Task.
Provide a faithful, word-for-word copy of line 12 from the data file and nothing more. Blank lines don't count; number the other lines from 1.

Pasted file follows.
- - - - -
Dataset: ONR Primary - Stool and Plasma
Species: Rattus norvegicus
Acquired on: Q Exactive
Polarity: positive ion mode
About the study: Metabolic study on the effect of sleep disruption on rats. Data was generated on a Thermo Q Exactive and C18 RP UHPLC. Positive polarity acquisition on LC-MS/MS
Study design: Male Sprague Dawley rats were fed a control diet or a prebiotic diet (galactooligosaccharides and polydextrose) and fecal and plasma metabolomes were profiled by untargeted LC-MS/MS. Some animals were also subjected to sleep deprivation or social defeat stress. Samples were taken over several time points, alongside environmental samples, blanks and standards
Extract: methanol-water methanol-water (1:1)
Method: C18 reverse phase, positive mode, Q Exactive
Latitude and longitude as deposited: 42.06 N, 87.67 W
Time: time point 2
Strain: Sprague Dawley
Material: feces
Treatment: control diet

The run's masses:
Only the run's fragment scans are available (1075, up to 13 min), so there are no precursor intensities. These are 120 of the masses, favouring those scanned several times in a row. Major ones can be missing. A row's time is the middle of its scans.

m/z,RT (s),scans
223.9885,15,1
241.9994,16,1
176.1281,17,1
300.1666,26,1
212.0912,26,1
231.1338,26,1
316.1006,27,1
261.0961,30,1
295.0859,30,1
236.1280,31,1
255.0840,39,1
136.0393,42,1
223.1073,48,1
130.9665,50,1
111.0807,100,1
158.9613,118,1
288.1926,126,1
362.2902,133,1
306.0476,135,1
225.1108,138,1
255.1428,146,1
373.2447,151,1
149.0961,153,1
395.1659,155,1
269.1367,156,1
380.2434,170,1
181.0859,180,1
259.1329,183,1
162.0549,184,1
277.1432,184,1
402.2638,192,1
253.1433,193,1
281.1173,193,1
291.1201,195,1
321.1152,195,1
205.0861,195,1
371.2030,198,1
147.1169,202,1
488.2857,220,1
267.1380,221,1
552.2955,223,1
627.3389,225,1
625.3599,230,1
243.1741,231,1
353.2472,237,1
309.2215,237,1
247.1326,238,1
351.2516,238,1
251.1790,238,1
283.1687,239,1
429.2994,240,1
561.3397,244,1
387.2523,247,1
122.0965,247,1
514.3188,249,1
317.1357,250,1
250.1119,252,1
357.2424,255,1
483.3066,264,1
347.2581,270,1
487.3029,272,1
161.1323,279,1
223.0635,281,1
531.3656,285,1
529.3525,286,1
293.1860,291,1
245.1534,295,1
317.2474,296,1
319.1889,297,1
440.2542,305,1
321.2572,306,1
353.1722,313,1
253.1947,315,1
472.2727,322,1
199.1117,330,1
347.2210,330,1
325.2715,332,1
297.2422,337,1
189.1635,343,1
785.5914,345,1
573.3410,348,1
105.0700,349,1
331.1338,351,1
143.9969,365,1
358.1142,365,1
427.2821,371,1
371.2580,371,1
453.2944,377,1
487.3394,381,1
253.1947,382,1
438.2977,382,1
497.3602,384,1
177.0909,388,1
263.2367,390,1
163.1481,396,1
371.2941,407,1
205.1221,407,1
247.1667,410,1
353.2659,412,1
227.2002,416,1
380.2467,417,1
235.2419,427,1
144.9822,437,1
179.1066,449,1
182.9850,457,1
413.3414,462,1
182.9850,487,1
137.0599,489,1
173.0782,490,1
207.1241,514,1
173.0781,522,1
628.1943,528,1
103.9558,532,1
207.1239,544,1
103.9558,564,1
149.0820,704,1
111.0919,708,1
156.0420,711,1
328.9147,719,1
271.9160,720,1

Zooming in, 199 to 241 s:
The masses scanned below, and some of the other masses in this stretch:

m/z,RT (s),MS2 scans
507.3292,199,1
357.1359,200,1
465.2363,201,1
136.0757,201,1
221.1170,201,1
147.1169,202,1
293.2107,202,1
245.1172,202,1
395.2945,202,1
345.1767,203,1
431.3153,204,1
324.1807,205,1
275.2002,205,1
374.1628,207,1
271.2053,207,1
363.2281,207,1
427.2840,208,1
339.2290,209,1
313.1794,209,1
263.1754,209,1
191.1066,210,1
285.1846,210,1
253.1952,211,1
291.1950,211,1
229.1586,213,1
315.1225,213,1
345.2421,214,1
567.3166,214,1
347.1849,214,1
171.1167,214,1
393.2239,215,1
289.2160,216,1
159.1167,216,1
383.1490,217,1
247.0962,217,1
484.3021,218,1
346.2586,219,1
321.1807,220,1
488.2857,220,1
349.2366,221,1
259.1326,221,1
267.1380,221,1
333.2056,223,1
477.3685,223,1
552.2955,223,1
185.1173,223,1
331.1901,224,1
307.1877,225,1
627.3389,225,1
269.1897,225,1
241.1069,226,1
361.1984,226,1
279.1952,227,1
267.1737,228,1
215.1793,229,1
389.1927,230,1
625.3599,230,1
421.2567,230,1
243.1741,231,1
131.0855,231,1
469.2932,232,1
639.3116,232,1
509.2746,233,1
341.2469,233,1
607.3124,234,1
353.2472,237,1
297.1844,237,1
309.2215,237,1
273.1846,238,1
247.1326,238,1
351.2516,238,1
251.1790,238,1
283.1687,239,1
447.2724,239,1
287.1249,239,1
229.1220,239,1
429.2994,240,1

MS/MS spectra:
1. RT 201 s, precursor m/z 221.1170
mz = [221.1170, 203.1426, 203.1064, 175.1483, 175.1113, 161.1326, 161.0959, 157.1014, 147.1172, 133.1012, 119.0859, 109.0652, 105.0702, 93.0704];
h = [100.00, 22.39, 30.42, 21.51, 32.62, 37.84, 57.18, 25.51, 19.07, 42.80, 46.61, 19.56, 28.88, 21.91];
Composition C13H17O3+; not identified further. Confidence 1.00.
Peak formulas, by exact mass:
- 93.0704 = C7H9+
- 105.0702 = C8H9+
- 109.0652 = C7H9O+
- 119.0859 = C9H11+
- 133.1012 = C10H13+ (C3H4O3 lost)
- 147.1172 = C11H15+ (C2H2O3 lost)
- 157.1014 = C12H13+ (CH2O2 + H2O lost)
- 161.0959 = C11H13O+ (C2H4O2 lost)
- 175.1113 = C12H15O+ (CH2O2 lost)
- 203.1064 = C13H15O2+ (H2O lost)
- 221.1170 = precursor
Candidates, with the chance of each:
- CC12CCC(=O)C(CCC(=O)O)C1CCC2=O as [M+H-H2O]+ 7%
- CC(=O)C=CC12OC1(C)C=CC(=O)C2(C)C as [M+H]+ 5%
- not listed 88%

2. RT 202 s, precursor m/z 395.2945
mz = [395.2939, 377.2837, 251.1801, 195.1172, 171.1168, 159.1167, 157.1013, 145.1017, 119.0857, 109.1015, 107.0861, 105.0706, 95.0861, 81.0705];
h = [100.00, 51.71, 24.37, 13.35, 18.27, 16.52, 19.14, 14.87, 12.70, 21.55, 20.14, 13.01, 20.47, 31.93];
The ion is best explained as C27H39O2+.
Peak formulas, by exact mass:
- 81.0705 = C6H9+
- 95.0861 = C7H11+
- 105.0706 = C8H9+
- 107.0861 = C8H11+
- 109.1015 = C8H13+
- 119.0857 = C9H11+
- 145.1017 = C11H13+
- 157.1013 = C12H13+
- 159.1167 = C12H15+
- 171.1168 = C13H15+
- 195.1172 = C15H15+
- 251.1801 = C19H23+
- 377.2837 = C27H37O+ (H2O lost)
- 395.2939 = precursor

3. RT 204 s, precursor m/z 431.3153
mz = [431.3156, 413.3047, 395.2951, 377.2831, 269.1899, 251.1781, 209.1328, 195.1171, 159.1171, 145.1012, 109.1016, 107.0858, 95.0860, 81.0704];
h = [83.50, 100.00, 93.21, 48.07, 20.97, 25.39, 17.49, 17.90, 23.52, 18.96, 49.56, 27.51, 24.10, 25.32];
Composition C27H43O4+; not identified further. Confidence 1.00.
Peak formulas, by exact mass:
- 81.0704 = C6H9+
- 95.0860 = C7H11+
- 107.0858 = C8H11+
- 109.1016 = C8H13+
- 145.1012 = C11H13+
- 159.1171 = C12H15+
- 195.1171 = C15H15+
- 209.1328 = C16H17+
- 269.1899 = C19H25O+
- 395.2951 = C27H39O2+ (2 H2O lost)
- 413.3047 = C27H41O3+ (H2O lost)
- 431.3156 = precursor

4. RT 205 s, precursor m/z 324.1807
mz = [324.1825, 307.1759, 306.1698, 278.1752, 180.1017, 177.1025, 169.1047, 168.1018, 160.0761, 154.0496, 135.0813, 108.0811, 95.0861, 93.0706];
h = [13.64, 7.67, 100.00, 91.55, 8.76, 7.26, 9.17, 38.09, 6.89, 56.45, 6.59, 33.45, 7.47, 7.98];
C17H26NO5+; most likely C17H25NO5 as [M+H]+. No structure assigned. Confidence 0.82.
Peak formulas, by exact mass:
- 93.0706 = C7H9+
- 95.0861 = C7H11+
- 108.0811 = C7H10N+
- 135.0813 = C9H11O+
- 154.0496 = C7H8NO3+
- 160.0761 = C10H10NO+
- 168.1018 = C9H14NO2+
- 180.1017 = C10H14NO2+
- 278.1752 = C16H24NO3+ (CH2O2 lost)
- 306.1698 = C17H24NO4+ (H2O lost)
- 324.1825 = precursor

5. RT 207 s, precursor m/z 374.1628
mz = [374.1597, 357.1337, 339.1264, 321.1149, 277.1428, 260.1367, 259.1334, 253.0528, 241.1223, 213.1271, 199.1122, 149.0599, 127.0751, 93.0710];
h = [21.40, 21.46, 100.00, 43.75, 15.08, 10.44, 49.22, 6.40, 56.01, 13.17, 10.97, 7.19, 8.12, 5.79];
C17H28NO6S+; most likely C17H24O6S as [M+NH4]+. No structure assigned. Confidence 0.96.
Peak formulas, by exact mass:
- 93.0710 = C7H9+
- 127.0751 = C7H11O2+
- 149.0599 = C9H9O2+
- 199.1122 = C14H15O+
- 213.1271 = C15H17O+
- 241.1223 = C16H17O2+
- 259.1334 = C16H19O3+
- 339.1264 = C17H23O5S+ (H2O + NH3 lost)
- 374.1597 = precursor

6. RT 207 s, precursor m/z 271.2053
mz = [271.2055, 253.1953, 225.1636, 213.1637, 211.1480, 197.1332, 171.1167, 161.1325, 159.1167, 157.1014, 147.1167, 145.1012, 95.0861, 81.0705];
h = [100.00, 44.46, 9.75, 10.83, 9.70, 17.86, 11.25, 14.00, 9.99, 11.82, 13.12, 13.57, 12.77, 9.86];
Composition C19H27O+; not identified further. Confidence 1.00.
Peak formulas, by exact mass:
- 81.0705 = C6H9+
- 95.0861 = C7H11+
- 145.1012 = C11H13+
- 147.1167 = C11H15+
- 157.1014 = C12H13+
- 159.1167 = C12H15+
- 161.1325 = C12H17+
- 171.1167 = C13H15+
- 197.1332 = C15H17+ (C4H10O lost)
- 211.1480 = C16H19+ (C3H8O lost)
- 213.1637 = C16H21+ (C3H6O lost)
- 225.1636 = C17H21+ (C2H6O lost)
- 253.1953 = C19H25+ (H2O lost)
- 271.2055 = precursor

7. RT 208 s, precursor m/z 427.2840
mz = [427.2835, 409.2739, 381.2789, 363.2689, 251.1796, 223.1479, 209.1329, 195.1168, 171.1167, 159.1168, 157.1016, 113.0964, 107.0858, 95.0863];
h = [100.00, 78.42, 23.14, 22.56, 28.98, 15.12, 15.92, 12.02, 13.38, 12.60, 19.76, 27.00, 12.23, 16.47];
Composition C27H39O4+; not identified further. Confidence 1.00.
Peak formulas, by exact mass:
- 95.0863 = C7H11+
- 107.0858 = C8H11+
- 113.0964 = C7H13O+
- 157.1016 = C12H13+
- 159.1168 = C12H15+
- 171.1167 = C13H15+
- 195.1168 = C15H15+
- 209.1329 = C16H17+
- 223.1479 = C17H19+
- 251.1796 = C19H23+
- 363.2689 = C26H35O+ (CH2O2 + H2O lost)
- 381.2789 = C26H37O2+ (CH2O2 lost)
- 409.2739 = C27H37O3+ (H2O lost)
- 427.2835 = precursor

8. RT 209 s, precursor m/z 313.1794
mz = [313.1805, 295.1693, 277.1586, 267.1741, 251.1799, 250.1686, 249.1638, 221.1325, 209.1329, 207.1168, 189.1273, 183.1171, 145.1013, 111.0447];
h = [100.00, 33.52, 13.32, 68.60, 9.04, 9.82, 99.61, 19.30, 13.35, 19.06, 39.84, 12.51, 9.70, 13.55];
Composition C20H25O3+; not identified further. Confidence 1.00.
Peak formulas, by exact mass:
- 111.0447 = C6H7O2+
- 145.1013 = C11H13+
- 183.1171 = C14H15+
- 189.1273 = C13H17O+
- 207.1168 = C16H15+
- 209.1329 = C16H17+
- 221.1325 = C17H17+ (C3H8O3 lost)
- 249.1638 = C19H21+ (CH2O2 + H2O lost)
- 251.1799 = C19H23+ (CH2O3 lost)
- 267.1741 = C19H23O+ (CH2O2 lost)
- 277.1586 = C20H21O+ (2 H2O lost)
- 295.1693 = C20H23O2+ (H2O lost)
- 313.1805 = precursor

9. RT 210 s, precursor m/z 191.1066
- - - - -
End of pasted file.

Material: feces